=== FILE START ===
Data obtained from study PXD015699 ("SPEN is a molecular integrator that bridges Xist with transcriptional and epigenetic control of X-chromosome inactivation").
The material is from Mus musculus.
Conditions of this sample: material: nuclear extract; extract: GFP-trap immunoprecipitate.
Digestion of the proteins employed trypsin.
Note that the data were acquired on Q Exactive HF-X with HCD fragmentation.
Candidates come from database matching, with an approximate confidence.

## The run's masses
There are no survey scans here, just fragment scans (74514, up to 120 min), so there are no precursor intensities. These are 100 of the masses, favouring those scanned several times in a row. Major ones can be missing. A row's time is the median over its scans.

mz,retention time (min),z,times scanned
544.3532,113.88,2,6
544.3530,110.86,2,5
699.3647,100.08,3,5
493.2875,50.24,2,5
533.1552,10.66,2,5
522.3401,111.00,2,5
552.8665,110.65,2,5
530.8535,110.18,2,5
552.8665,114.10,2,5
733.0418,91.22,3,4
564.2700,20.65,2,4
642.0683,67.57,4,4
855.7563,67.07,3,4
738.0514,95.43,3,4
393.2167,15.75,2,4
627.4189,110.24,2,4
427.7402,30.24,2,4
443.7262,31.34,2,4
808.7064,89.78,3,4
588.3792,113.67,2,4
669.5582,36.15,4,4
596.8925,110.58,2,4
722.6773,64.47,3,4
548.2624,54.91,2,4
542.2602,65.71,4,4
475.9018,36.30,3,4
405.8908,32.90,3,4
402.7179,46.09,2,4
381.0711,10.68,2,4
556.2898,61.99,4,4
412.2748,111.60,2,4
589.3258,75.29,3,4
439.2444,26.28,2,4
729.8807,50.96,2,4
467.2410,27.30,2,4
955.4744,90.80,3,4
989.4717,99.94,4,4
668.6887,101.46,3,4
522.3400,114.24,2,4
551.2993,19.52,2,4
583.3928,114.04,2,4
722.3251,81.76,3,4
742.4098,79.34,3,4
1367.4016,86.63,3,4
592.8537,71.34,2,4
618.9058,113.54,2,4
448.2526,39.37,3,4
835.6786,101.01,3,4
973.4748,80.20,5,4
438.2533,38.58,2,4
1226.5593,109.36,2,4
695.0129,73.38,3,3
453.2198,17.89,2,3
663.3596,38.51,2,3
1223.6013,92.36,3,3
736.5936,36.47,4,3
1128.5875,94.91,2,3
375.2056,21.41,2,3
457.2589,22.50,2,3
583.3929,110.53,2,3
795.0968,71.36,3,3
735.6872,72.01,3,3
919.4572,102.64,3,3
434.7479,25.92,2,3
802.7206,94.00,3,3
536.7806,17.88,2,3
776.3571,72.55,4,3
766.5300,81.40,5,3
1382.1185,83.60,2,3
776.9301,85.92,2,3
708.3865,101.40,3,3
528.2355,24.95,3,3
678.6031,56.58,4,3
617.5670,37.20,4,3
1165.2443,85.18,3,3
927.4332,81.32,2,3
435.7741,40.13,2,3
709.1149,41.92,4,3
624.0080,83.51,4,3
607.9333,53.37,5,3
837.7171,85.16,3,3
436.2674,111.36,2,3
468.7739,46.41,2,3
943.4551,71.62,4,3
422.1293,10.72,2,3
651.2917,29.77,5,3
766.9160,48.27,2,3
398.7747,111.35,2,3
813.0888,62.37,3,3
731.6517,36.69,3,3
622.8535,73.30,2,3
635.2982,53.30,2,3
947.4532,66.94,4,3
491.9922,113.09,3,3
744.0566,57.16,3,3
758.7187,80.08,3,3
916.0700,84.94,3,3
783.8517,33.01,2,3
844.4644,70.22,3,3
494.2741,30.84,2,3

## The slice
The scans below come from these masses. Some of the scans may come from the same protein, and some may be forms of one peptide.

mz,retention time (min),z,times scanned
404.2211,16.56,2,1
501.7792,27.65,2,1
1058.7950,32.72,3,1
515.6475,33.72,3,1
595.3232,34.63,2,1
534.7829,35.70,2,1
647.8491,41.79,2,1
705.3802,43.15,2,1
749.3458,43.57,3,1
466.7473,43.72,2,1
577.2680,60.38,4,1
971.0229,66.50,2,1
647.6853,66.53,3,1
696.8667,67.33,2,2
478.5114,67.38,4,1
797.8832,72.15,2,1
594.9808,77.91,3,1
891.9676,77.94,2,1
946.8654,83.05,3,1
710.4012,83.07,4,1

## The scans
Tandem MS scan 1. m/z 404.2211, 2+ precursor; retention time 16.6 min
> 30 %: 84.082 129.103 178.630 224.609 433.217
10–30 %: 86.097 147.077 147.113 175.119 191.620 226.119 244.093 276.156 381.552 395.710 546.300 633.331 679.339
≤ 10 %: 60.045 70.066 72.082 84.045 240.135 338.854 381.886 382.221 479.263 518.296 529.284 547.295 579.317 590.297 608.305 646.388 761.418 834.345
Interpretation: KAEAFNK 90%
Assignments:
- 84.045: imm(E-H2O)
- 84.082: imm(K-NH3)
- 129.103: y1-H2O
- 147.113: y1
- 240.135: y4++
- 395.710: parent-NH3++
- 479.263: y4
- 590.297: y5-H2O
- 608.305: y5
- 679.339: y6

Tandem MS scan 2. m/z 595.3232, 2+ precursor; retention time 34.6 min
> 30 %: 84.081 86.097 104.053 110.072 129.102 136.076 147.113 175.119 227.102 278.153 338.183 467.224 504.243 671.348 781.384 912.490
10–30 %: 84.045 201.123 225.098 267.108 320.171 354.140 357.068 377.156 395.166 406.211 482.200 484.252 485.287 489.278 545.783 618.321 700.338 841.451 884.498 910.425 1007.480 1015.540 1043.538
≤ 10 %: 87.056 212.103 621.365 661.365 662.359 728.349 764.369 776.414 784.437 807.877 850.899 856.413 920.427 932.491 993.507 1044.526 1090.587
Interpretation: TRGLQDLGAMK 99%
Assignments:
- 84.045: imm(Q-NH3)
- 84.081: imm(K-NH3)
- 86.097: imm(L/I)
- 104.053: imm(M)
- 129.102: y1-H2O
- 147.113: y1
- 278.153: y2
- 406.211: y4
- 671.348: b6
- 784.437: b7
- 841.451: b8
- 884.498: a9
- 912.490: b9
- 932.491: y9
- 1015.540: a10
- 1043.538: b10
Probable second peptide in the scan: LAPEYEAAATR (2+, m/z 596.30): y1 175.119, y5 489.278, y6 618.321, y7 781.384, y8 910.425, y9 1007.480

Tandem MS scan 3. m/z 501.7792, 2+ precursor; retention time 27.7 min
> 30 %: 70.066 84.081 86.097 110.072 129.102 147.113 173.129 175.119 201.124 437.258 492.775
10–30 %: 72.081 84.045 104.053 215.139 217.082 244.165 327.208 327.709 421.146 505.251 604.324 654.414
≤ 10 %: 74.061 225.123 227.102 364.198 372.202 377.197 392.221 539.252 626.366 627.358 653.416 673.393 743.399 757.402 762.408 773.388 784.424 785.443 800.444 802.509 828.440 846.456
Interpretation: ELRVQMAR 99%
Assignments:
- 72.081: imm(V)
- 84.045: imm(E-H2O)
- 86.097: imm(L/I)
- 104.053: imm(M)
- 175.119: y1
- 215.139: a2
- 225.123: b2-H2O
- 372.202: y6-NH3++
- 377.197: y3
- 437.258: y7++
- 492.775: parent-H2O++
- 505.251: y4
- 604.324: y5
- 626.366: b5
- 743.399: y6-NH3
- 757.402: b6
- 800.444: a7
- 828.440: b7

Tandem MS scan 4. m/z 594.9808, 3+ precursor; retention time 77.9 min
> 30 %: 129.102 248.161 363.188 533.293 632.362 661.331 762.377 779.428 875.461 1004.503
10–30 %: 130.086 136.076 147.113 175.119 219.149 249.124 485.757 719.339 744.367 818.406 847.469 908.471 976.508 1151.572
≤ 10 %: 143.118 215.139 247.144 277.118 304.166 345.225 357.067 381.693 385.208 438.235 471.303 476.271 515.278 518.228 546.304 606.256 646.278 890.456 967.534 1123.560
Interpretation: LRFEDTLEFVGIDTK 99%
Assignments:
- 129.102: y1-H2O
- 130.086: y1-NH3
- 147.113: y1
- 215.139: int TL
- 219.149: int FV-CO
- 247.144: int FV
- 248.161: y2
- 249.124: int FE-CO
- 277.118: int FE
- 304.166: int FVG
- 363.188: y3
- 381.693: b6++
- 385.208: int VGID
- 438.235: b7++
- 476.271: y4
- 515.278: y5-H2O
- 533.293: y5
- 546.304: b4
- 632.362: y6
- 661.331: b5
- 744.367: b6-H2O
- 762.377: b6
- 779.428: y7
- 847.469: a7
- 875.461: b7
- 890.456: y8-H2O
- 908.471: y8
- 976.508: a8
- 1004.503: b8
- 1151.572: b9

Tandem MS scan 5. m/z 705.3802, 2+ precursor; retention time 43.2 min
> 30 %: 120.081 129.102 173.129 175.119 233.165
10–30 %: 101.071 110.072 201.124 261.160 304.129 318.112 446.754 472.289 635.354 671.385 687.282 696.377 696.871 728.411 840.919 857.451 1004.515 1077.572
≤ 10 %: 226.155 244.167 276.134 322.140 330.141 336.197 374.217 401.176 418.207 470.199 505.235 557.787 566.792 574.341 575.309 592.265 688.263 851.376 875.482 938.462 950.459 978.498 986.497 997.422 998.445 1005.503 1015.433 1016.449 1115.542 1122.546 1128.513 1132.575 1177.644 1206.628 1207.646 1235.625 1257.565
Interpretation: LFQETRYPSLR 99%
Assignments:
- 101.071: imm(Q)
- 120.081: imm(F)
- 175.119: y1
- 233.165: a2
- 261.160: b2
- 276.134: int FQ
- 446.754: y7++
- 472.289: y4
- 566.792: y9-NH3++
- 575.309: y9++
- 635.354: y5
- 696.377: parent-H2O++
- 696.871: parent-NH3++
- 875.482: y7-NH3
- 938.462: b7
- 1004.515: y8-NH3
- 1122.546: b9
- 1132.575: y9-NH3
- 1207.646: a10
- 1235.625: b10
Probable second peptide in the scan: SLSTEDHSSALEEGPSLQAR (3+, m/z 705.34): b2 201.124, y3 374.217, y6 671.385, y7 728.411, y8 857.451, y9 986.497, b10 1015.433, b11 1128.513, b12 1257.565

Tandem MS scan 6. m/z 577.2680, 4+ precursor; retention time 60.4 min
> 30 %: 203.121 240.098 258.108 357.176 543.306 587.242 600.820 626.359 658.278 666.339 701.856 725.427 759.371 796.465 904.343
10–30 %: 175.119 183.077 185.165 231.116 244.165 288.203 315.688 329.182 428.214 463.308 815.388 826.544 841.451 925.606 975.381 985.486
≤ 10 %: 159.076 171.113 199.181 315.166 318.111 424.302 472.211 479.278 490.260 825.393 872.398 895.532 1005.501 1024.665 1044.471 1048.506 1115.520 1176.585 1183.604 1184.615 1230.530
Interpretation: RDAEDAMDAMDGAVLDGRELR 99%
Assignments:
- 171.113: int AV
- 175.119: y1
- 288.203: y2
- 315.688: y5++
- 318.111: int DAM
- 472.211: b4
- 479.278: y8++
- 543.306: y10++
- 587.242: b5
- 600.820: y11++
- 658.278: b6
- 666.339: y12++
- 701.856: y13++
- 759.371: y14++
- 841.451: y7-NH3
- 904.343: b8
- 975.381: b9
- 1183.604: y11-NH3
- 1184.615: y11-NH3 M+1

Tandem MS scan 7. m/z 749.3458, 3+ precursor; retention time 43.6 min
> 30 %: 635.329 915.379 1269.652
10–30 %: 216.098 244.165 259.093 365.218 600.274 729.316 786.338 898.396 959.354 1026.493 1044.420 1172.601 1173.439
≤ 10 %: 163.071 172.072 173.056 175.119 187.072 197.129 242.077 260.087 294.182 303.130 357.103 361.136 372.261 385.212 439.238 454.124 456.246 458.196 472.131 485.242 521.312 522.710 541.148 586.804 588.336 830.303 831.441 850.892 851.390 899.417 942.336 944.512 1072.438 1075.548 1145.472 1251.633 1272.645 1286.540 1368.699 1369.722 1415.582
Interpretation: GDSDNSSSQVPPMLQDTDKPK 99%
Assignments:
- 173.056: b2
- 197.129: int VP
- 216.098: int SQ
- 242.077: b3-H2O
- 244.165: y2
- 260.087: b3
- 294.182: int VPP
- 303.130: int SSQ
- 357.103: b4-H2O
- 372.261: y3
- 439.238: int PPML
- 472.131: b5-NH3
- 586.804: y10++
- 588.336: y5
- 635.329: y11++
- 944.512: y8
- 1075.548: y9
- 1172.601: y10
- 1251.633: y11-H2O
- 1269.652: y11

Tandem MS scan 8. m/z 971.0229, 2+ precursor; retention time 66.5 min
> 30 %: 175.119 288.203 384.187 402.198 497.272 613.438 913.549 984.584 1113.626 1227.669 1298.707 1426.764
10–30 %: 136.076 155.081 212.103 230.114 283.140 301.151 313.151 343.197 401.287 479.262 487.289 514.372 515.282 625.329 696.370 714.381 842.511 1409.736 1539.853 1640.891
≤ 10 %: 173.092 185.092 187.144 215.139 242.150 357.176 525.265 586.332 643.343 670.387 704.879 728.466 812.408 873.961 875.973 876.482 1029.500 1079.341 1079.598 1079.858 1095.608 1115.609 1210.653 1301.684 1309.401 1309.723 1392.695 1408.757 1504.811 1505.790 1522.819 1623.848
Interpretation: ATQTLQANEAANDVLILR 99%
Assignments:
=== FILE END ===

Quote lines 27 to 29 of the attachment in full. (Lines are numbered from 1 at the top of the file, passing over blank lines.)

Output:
443.7262,31.34,2,4
808.7064,89.78,3,4
588.3792,113.67,2,4